By now everyone's heard of the birding attraction in Southeast Arizona. Every little mountain range has its own specialities and rare species whether it's Mexican Chickadees and Hummingbirds or Spotted Owls and Montezuma Quail. Too often I launch into panegyrics on the region, and more than a few bird bloggers have filed for restraining orders against my continual ramblings about the place. But when I travelled down to the Sonoita area, on the southeastern foothills of the Santa Rita Mountains, it wasn't with the birds in mind (ok, they're always in mind), but for the wine.
Yes indeedy, with their predominantly spanish varietals, the Arizona wine circuit is booming, and some outstanding, award-winning wines are being produced down at the Callahan, Doz Cabezas, Sand Reckoner, and Lightning Ridge wineries. The plan was to stay in the area at a friend's house for the weekend and soak in the scenery, along with gallons of adult grape juice, before heading over to the famous Whitewater Draw near Willcox to observe the massive flocks of noisy Sandhill Cranes and the marshy entourage that can be found nearby.
Before we made it to the vineyards or the Whitewater Draw, we made a stop and explored the oldest standing Spanish mission in America, founded in 1691a.d. at Tumacacori.
Set against the gloomy winter skies, the mission was positively lovely and emanating with that irreplaceable aura of historical worth. Nonetheless, after about ten or fifteen minutes of sight-seeing, I was drawn back outside by the sounds of Sparrows and their ilk.
Chipping and Lark Sparrows were all around the grounds, while Mockingbirds and Phainopeplas dotted the craggy tree tops. The occasional Brewer's and Vesper Sparrow was mixed in with the bunch, along with some other cruelly ambiguous birds like this first year Chipping Sparrow, which dared me to call him Clay-colored.
Driving through the Sonoita and Patagonia area, the fences were strewn with Lark Buntings and Red-tailed Hawks, while patient Harriers soared ever-present in the foreboding skies.
We had a marvelous time visiting the Callahan and Dos Cabezas tasting rooms, hob-knobbing with winos and growers and generally doing our best to make Bacchus proud. Forgive the grainer phone photos. Saturday was overcast and the day for the Grapes; Sunday was the day for Birds.
There's nothing like right out of the barrel
The unhappy weather had been brooding in Arizona all weekend, and we were regularly rained on. This made for an absolutely stunning drive out to the Whitewater Draw on Sunday morning as the thick clouds just started to break up and let in the light. The golden plains were so saturated with color and the sky seemed to hold every hue of blue and then purple as the sun finally had its way.
The Whitewater Draw, located about thirty minutes northeast of Bisbee in the southeast corner of the state, is one of the state's most famous birding sites as it pulls in thousands of wintering Sandhill Cranes every year. As we were approaching the preserve we saw hundreds of skeins spreading out over the farm fields in search of fresh grazing grounds. We arrived at the Draw a bit too later for the grand dawn take off, but there were still plenty of chatty birds still lingering in the shallow waters. From miles out the cacophony of honking Cranes echoed in our ears. The anxious, somewhat abrasive honk of the Crane is a very endearing sounds, one I regret not recording.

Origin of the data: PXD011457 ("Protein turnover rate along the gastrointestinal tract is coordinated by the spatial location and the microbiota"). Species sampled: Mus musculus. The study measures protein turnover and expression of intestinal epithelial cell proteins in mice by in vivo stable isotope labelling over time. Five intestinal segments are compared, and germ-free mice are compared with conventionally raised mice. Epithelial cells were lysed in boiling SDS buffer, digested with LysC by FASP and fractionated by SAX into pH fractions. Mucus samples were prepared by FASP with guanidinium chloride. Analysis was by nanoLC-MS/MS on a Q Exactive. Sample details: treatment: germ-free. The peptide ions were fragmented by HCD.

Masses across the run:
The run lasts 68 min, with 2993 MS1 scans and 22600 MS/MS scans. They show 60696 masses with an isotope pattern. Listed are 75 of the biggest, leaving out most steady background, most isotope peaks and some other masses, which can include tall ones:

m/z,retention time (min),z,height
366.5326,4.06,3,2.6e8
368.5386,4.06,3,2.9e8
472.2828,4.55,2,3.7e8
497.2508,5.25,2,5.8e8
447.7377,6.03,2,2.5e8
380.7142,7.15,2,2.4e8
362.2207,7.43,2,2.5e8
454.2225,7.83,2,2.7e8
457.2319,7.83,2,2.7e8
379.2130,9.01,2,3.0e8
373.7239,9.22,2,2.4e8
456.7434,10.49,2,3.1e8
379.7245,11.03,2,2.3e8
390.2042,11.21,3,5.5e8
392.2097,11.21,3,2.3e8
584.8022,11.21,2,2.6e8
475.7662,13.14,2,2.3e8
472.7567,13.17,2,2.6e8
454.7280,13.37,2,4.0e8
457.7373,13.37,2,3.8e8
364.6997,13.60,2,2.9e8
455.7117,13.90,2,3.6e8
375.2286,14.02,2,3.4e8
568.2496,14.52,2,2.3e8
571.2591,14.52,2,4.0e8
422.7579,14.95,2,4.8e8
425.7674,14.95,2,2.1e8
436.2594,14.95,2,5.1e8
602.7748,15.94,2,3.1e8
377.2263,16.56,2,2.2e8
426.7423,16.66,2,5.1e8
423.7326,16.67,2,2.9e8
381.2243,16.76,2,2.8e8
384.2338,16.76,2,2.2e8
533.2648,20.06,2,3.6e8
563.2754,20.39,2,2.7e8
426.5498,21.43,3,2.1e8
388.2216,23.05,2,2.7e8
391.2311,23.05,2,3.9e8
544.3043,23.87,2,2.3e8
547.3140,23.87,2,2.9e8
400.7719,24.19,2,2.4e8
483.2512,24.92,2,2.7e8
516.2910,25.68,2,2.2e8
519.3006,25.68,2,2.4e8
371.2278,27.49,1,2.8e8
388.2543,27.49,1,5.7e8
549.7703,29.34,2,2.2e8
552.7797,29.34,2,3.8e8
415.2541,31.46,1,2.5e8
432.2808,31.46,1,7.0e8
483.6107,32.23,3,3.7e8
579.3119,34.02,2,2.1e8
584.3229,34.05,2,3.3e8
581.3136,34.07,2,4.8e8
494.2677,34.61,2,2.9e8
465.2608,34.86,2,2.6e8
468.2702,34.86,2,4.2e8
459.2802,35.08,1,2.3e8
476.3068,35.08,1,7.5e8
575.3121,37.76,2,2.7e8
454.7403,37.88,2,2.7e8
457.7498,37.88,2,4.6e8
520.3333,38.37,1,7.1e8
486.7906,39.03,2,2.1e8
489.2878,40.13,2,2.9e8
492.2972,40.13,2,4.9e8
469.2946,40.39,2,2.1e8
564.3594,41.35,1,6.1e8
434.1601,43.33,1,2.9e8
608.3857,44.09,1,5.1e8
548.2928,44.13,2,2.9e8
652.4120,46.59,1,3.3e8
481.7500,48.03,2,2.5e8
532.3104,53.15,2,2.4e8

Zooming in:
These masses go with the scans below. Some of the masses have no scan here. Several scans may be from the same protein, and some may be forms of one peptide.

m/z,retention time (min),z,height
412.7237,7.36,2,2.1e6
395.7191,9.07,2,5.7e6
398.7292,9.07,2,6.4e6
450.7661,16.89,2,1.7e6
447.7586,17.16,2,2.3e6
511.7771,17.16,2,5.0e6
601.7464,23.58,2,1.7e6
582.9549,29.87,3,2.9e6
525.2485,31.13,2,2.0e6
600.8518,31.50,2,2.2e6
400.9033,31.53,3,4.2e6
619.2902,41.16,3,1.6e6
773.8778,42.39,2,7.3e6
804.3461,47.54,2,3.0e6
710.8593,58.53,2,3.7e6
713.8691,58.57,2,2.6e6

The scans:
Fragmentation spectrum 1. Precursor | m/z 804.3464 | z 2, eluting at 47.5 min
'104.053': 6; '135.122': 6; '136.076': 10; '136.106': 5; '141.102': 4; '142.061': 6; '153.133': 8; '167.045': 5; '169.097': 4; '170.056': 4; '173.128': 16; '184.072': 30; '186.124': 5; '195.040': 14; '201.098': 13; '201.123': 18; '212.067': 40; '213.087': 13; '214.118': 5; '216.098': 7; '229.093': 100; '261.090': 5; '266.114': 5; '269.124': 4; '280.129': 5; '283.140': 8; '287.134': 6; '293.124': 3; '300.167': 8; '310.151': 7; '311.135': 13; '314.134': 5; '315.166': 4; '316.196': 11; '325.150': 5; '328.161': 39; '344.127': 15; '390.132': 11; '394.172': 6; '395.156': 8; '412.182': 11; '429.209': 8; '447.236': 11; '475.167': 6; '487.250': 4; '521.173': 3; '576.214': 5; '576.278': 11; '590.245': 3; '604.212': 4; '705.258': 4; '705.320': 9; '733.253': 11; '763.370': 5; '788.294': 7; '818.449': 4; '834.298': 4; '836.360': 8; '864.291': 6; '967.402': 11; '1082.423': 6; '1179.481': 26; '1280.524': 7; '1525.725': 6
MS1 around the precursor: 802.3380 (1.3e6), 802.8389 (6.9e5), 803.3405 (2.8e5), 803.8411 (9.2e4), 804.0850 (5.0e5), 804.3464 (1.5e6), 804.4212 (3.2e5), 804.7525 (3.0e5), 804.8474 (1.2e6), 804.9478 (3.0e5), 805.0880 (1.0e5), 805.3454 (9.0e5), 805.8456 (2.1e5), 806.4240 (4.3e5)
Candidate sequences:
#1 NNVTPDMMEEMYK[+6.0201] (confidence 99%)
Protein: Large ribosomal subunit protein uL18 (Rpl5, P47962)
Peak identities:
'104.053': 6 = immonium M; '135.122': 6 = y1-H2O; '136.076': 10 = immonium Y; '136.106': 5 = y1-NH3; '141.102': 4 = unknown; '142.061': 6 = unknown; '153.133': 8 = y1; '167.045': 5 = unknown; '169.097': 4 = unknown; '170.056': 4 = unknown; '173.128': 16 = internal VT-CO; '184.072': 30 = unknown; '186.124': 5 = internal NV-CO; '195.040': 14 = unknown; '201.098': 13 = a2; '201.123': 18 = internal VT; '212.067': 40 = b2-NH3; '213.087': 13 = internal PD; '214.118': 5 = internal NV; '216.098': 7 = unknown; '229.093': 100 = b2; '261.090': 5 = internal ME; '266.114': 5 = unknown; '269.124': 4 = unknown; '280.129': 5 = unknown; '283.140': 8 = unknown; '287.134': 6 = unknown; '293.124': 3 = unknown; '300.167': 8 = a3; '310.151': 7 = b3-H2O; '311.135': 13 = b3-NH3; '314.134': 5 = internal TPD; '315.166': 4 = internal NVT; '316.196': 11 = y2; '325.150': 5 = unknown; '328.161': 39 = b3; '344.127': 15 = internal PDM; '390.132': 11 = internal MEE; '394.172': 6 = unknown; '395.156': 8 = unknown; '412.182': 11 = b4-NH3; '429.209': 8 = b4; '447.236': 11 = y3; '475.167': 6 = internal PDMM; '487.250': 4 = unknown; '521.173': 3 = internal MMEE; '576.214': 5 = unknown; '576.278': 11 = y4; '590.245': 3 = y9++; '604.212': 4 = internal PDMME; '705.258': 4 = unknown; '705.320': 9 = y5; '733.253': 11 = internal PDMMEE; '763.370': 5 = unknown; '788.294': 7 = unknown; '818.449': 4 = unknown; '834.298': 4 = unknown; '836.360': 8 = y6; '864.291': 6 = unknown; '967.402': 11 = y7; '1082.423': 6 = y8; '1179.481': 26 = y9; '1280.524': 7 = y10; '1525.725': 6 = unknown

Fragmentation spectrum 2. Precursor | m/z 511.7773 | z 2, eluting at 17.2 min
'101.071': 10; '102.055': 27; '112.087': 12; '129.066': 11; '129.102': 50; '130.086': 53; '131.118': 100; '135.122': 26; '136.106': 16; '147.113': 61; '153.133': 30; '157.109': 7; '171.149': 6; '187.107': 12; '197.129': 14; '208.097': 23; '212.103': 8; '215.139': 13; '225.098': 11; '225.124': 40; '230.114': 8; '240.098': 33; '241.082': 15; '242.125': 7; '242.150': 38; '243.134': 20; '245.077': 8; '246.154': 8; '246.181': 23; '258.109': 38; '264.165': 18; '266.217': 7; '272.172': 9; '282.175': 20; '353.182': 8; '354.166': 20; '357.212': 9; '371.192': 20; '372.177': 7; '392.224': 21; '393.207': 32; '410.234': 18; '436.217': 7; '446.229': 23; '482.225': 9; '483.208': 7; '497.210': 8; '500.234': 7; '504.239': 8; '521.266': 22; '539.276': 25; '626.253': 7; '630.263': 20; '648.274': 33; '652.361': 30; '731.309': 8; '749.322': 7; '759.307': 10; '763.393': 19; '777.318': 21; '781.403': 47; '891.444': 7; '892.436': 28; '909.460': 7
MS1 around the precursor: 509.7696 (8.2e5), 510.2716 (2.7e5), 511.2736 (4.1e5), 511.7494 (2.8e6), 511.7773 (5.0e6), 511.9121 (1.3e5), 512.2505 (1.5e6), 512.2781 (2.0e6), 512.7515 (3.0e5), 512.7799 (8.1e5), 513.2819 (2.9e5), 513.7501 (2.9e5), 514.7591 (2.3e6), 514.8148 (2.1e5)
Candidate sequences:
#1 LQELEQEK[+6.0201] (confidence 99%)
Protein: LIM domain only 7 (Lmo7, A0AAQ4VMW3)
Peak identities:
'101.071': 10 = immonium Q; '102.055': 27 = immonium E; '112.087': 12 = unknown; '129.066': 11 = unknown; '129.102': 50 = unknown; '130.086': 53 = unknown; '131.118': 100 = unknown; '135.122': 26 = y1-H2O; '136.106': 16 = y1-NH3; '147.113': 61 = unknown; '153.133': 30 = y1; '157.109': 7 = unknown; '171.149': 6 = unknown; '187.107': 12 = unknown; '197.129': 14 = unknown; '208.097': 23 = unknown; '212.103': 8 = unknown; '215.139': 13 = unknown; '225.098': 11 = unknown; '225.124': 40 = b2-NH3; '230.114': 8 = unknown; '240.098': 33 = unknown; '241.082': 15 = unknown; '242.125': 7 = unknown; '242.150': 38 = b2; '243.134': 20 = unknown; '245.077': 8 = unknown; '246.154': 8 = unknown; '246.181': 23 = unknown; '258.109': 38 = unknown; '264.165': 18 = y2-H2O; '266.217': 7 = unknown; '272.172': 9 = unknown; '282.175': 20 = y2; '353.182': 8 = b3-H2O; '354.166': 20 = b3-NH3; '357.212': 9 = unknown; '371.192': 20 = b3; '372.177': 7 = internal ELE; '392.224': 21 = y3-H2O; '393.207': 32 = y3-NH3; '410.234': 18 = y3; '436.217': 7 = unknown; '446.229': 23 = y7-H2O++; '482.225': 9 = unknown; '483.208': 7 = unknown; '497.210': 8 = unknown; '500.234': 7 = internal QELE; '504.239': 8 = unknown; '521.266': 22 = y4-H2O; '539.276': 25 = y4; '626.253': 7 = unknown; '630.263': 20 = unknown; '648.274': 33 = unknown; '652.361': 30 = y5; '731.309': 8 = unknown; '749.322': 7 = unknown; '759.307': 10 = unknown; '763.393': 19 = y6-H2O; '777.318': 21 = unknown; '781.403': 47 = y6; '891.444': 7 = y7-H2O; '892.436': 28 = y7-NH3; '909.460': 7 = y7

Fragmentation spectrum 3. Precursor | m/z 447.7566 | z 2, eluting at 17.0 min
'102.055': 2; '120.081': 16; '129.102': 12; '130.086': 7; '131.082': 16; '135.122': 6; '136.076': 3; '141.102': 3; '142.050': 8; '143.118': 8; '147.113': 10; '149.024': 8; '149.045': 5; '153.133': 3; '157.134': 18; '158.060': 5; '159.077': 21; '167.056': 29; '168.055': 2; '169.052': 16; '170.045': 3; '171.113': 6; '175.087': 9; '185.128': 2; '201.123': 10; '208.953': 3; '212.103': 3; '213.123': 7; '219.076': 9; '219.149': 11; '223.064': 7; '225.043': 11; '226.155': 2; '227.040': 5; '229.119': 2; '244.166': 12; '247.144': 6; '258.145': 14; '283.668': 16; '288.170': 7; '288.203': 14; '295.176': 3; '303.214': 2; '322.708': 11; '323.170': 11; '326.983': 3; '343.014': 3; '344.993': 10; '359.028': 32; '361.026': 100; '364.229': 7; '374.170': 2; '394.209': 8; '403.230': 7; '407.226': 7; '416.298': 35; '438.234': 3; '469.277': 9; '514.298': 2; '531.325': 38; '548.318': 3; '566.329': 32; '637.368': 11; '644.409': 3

While the Cranes are the main attraction, they're not the only birds on display. The tall marsh grass around the inundated lowlands is teeming with Sparrows, and smaller groups of Waterfowl also ply their trade in the shallows. Smaller birds like these Northern Pintails and Green-winged Teal cling to the underbellies of the Cranes and clean them of parasites. Scientists call it a symbiotic relationship.
As one might guess, the Draw is also bubbling with raucous Marsh Wrens. These birds are often a torment for photography, but with so many around the odds are finally in the photographer's favor. The Whitewater Draw allows one distant looks at huge birds, and up close views of tiny birds.
Meadowlarks and Thrashers inhabit the surrounding Grasslands, and with a little bit of luck one might hear the trill or catch a glimpse of a Grasshopper Sparrow. While pausing to scrape some mud (there's plenty of that too after some rain), I even noticed a delightful ruddy little rump slouching down from ascraggily bush. The black spots were promising too. We had gone to the Draw simply to see and hear the Crane spectacle, and we would also be heading back to Phoenix loaded up with wine (Callahan Tempranillo and Back Lot 10'...mmmmmm). Now there was a potential Lifer bird here to ice the cake.
Ice the cake it did! Ok, it didn't actually ice a cake, but I did see it poop. A pair of Ruddy Ground Doves, though not overly splendid or charming in their appearance and demeanor, were arguably the highlight, and an unexpected one at that, of an already amazing trip.
With all the birding, scenery, and now fantastic vineyards, there are too many reason to be in southeast AZ. Why anyone lives anywhere else (myself included) is beyond me. Birding is fun, and then there's birding with wine fun...